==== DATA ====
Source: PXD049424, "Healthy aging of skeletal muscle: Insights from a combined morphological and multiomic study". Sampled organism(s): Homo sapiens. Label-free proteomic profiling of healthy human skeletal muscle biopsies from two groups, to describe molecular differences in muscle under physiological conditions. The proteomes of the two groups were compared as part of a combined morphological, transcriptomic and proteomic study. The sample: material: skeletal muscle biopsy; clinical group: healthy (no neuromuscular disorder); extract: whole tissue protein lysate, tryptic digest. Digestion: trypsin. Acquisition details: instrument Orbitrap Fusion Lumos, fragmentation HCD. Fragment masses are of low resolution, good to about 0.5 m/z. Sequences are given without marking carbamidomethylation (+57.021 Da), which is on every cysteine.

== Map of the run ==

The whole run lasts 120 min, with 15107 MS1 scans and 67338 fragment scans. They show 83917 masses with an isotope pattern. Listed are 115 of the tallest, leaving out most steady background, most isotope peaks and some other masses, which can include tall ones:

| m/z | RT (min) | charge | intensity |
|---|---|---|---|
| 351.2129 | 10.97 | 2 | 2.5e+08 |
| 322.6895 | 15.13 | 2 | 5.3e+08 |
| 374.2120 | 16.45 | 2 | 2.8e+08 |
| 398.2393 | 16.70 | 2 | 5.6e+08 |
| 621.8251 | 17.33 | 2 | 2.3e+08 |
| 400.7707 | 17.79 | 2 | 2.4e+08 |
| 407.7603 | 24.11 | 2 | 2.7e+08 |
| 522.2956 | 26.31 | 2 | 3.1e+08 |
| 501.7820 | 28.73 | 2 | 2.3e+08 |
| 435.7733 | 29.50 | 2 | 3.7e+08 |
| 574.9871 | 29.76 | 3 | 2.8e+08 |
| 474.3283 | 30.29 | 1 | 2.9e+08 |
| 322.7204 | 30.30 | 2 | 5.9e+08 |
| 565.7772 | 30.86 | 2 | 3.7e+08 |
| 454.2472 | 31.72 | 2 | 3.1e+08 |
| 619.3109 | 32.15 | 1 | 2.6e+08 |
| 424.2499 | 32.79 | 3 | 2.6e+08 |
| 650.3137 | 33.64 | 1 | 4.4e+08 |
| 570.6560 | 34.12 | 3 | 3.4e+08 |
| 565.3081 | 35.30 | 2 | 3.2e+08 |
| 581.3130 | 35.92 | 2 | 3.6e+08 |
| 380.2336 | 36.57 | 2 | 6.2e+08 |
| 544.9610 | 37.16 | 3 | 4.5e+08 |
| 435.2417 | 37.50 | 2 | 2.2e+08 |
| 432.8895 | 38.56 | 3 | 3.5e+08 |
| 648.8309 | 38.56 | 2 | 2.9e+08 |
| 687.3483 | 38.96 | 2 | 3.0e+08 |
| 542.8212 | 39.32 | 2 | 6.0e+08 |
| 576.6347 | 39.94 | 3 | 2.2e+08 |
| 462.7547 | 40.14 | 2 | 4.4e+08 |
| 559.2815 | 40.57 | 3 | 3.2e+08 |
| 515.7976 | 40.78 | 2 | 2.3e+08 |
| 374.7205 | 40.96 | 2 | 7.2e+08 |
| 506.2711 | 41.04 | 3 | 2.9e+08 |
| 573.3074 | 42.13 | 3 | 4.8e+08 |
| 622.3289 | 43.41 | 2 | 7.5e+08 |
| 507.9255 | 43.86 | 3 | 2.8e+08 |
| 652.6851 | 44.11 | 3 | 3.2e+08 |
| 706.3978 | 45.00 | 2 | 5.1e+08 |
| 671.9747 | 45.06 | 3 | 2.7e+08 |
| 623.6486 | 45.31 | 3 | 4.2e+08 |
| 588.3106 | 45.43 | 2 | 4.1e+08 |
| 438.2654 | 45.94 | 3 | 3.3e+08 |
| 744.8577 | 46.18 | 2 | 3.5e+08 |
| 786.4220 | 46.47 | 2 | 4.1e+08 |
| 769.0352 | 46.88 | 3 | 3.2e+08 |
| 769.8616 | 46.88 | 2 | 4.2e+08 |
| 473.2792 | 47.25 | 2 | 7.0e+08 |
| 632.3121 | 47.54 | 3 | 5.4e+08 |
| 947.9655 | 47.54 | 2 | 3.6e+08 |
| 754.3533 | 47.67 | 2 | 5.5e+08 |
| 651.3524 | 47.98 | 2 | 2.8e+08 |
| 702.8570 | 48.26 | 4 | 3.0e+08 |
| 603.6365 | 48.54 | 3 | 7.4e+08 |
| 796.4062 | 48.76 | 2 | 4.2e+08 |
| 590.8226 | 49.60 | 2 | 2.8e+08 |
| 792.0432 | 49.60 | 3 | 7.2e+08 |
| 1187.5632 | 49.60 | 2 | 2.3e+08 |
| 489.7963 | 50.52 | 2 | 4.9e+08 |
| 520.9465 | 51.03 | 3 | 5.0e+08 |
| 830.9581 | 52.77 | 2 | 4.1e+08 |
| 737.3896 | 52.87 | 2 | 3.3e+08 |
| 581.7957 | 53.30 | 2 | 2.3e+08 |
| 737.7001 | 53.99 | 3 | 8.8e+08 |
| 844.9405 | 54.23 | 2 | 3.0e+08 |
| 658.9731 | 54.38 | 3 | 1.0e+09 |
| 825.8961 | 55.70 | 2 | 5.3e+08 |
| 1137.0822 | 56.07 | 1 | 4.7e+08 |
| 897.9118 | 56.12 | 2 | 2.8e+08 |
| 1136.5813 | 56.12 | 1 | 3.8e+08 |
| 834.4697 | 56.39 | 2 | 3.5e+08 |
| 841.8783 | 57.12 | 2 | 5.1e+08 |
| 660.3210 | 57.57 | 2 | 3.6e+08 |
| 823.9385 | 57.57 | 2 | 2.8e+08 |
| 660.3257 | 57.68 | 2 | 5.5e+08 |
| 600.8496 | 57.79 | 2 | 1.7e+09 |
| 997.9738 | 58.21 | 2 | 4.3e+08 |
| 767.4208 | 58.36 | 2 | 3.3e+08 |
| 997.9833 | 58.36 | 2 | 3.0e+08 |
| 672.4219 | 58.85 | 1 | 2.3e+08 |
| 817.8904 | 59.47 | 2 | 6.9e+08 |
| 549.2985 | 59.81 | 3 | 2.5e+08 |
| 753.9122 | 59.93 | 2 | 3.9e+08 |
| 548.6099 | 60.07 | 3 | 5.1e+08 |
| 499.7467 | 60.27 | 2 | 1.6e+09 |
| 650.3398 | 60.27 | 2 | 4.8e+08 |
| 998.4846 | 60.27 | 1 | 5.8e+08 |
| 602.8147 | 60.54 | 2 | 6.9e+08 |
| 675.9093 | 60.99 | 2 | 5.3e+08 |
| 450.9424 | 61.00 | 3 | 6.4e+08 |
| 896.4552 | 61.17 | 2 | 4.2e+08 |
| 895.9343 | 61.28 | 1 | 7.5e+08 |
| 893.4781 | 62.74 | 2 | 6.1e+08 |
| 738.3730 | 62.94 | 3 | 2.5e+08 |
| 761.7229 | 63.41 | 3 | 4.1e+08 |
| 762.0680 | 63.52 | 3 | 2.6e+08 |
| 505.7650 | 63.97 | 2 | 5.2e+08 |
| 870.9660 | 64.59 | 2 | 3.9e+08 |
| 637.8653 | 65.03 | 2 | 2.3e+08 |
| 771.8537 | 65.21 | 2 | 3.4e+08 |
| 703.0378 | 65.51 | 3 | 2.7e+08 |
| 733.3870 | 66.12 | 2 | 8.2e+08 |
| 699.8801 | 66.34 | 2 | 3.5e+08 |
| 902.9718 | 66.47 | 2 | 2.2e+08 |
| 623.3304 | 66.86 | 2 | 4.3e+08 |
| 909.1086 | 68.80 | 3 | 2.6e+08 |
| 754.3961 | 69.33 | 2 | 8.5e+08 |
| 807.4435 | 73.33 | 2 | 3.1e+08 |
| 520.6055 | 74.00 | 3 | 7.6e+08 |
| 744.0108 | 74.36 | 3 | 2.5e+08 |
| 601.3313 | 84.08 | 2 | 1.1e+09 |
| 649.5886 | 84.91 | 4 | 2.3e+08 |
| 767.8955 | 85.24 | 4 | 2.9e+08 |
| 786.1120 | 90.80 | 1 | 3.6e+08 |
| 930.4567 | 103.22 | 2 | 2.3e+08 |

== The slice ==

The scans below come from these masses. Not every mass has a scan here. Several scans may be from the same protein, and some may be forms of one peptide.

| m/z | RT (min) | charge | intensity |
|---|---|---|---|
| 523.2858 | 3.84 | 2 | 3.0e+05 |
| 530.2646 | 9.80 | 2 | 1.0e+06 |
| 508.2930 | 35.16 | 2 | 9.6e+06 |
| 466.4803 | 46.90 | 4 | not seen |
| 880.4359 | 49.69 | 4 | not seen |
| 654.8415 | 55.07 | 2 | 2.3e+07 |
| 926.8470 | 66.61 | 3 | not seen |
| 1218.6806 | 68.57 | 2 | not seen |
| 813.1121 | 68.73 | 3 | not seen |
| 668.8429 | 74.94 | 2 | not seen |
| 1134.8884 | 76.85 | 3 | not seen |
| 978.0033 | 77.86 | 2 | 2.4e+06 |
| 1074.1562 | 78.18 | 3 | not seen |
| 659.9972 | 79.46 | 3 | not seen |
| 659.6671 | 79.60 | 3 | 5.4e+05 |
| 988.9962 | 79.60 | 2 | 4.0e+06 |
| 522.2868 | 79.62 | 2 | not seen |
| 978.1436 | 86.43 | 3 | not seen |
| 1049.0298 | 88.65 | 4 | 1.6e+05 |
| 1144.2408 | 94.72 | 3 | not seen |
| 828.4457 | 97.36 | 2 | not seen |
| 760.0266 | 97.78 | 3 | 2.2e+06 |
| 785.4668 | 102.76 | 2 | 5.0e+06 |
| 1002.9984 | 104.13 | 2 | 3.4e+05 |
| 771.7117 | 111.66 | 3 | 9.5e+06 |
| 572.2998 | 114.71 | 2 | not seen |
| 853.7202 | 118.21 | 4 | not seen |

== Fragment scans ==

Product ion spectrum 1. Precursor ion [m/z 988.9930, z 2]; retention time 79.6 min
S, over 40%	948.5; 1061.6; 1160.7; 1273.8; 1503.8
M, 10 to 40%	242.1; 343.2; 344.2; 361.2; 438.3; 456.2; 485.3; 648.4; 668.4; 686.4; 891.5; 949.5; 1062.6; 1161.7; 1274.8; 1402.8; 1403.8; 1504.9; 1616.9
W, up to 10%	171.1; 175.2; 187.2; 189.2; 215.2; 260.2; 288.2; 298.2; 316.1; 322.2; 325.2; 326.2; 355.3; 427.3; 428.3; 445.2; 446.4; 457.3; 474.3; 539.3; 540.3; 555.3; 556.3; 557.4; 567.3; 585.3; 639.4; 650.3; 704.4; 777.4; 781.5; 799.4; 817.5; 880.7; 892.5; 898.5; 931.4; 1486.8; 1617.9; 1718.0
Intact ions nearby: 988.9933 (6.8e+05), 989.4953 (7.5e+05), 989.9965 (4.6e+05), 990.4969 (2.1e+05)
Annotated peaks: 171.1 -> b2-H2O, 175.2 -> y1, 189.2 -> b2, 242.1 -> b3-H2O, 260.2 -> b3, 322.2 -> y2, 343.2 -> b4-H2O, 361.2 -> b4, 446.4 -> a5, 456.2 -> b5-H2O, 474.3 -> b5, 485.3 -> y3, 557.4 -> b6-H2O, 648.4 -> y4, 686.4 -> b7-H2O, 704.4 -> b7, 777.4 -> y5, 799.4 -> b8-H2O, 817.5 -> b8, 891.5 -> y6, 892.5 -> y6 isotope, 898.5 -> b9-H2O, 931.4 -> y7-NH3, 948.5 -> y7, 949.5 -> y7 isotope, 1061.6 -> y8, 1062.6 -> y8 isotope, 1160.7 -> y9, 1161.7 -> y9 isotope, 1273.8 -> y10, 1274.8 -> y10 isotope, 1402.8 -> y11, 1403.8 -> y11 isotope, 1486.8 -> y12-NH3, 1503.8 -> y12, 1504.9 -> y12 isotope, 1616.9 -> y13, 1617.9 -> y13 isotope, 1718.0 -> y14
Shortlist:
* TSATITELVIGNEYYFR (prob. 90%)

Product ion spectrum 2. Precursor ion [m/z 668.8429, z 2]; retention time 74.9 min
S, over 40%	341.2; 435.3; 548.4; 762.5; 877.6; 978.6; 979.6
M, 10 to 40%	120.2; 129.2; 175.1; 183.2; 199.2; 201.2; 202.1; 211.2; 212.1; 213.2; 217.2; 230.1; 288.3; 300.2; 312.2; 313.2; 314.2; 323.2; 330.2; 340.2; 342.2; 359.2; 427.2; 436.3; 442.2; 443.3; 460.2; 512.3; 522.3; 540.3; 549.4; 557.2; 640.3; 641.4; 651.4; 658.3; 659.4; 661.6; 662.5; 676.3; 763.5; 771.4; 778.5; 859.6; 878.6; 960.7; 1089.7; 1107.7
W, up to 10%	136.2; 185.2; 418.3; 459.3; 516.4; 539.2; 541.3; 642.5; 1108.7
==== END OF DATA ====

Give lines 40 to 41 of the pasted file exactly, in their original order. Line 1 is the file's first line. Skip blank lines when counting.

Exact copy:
| 573.3074 | 42.13 | 3 | 4.8e+08 |
| 622.3289 | 43.41 | 2 | 7.5e+08 |